Richard S. Wheeler, Author Forge $24.95 (253p) ISBN 978-0-312-87047-8
Again depicting characters with frailties as well as heroic qualities, the prolific Wheeler's 25th novel (after Aftershocks) is a sprightly romp of revisionist western history. In 1919, legendary gunfighter Bat Masterson is a 64-year-old New York City sportswriter who suddenly becomes worried about the inglorious and mostly false reputation he has endured for decades. Certainly, he had hunted buffalo and fought Indians at the Battle of Adobe Walls; he'd been a gambler and a lawman. But everyone still believes he's an incorrigible womanizer who has run cathouses and gunned down dozens of men. He does admit to being quite the ladies' man, but bristles at the dime-novel exaggerations that depict him swaggering with 26 notches in his pistols and carrying the heads of seven outlaws around in a sack. Accompanied by his common-law wife, Emma, Bat decides to return to Dodge City, Tombstone and Denver to clear his name and to establish that he killed only one man, who richly deserved it, and that he is really a nice fellow if folks would just get to know him. This journey is a hoot as the old lawman finds that the public wants the legend, not the truth. When Bat visits his old friend Wyatt Earp in L.A., he meets actor William S. Hart and learns about why western films are so popular in Hollywood. Bat reminisces with Emma and a few old saddle pals, but finally gives up his quest when he realizes that folks want mythic, infamous heroes, and ""you may as well sit back and enjoy the ride because there's no way to get off the train."" This is classic Wheeler, a solid story about real people told with wit, compassion and a bit of whimsy. Author tour. (Oct.)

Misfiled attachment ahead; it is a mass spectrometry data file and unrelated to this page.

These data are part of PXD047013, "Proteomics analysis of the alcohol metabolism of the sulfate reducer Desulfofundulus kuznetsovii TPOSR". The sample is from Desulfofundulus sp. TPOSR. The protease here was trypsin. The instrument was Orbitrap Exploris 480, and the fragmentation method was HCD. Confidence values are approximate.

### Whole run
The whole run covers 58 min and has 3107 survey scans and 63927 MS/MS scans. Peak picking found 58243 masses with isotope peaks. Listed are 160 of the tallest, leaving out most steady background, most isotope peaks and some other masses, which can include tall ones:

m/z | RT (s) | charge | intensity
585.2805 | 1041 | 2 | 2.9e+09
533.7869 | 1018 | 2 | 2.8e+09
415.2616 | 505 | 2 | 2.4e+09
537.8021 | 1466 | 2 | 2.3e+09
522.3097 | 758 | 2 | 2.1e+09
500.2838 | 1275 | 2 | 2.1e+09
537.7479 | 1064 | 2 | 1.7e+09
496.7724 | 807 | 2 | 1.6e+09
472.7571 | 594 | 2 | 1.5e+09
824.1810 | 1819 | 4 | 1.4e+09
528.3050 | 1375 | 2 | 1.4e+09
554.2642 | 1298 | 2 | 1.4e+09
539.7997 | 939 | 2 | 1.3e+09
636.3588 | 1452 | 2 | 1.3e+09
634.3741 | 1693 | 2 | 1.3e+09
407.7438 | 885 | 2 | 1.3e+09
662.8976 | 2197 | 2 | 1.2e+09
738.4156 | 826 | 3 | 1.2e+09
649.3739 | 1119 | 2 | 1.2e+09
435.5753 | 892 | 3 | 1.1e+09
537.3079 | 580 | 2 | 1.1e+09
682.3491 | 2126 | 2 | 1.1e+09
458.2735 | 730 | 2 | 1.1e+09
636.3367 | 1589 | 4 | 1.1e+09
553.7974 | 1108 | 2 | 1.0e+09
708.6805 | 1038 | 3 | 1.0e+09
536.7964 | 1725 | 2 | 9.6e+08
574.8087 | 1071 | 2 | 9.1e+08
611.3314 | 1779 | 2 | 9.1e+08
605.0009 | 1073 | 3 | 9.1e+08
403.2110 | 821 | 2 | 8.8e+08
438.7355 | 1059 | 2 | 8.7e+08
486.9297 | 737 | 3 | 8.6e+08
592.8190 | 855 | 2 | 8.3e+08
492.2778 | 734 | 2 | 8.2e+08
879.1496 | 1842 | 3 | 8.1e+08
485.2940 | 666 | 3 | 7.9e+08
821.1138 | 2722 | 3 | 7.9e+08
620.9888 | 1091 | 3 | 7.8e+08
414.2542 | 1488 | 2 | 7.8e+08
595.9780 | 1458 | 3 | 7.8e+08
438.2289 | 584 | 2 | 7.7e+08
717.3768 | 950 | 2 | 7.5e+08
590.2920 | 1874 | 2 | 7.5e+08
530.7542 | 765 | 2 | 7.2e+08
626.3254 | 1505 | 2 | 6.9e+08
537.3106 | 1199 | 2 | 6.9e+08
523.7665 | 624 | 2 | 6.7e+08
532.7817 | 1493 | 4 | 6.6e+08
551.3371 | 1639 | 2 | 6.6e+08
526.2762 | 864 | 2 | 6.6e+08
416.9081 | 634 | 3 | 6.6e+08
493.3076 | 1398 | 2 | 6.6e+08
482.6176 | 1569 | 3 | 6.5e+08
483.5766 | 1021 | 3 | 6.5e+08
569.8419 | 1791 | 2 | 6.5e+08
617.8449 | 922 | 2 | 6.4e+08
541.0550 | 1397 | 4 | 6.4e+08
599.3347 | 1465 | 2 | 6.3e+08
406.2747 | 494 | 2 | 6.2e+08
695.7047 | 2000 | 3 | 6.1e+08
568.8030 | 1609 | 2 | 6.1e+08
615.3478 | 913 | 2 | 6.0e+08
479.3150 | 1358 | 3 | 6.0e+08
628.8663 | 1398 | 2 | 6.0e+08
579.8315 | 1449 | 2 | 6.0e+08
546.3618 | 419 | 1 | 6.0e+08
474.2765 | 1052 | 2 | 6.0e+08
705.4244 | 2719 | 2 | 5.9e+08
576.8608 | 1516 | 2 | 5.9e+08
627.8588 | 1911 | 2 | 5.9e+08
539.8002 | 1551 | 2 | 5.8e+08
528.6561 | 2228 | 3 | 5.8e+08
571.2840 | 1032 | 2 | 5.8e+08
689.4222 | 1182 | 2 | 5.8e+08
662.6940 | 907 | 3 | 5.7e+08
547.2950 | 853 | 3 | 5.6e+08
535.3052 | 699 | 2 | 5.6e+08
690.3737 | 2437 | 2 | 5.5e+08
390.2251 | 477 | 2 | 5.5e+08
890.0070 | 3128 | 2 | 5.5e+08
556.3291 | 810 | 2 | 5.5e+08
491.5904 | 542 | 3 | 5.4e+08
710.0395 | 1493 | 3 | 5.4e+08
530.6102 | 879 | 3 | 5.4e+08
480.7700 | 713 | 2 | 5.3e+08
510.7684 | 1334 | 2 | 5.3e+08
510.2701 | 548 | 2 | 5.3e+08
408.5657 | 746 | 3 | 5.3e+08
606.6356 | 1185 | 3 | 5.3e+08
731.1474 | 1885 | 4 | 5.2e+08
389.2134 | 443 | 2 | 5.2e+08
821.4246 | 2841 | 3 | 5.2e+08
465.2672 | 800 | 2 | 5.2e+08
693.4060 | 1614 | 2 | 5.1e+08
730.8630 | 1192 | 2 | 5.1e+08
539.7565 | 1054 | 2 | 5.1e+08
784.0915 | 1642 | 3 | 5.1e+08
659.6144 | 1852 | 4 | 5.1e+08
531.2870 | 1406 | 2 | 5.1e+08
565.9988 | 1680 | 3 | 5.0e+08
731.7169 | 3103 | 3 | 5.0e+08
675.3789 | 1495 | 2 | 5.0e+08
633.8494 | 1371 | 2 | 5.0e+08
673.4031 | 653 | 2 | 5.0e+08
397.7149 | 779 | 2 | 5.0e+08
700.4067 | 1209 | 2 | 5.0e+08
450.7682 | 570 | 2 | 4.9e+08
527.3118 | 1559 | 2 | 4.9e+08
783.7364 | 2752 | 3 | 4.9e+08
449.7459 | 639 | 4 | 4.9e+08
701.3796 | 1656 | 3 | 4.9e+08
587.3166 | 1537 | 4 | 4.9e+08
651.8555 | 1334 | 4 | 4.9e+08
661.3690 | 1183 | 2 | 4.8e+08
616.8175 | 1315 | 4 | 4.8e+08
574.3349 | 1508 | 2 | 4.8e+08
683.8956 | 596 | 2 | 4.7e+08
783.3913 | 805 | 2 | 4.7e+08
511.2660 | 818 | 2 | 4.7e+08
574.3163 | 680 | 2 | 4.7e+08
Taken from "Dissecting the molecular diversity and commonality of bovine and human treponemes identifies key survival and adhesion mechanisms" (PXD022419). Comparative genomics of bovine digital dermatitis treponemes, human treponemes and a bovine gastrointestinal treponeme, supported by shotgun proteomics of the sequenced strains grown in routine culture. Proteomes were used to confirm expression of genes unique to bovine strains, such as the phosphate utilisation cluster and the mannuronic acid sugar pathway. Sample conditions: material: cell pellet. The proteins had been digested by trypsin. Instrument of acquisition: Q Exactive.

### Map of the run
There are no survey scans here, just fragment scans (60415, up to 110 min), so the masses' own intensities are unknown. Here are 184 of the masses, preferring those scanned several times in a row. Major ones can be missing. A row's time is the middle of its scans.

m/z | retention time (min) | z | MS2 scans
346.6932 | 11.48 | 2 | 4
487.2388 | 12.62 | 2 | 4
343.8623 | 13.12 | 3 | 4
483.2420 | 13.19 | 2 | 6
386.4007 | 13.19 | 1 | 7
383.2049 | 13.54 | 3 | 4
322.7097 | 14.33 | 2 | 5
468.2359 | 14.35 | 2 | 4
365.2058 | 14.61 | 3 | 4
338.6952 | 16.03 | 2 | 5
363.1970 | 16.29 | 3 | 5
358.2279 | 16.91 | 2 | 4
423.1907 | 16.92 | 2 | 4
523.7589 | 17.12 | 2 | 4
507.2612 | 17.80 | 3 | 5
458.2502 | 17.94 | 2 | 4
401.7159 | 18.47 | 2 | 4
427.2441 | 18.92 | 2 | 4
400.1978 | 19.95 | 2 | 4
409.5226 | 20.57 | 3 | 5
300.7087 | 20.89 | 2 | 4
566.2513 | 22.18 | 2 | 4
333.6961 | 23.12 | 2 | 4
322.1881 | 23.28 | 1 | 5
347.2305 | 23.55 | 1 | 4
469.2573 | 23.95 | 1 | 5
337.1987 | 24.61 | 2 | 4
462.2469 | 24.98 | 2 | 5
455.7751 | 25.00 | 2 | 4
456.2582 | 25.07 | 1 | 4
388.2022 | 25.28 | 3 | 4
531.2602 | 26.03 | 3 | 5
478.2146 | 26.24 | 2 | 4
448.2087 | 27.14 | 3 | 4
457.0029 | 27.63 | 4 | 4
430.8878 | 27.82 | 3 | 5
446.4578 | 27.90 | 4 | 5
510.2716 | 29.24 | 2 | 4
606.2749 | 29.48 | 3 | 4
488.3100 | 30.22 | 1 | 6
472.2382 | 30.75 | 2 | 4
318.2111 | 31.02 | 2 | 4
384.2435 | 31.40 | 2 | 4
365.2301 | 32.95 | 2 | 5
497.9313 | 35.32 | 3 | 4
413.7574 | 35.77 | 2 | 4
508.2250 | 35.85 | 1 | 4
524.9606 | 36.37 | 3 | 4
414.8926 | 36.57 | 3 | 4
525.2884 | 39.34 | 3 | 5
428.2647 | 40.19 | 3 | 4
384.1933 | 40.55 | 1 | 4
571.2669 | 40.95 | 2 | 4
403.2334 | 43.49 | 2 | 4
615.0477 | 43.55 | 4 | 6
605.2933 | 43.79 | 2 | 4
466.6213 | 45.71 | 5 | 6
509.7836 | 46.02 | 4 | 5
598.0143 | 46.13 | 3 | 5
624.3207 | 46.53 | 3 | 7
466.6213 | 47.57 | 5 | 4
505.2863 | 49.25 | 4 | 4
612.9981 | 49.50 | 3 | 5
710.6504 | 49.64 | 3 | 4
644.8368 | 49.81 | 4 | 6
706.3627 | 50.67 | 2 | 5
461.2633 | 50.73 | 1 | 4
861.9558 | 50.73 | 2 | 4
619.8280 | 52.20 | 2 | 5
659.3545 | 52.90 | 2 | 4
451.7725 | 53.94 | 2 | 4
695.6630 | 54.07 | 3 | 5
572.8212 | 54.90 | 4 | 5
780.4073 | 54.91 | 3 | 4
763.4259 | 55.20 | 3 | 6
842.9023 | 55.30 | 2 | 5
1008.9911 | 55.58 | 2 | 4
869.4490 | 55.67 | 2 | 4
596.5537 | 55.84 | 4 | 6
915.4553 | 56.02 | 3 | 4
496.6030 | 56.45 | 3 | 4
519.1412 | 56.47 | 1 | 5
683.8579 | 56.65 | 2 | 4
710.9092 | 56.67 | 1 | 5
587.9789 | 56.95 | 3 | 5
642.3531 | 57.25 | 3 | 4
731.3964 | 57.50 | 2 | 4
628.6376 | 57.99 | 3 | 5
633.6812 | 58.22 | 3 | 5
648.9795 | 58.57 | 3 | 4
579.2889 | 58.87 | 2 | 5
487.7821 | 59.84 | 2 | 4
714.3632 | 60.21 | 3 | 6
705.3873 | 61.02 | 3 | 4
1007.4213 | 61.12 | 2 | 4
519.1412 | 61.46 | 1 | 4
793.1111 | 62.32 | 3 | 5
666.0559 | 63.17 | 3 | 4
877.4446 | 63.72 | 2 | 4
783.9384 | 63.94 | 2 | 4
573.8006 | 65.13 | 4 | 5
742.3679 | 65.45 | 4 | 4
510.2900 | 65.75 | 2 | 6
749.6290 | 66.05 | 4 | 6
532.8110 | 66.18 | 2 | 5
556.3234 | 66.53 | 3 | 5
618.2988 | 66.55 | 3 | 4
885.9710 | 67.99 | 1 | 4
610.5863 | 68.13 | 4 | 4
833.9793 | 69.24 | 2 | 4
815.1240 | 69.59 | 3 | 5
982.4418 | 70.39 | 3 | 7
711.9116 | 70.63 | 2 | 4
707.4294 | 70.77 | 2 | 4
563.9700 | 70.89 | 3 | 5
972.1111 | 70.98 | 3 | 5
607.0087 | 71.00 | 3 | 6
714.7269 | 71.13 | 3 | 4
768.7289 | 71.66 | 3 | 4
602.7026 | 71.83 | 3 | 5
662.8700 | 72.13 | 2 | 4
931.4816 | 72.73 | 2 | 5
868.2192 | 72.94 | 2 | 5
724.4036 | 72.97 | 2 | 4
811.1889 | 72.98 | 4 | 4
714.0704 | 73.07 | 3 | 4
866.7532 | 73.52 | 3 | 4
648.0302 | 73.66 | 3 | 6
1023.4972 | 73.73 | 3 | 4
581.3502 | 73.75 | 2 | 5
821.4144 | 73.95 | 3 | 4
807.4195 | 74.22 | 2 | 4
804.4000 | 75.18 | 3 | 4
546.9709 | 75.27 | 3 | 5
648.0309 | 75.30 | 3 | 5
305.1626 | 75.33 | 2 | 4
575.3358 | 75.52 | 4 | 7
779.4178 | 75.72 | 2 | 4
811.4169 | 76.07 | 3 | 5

Reviewed on: 10/04/1999
Release date: 10/01/1999
Mass Market Paperbound - 320 pages - 978-0-8125-6856-1
Hardcover - 336 pages - 978-1-58547-079-2
Paperback - 253 pages - 978-0-595-39022-9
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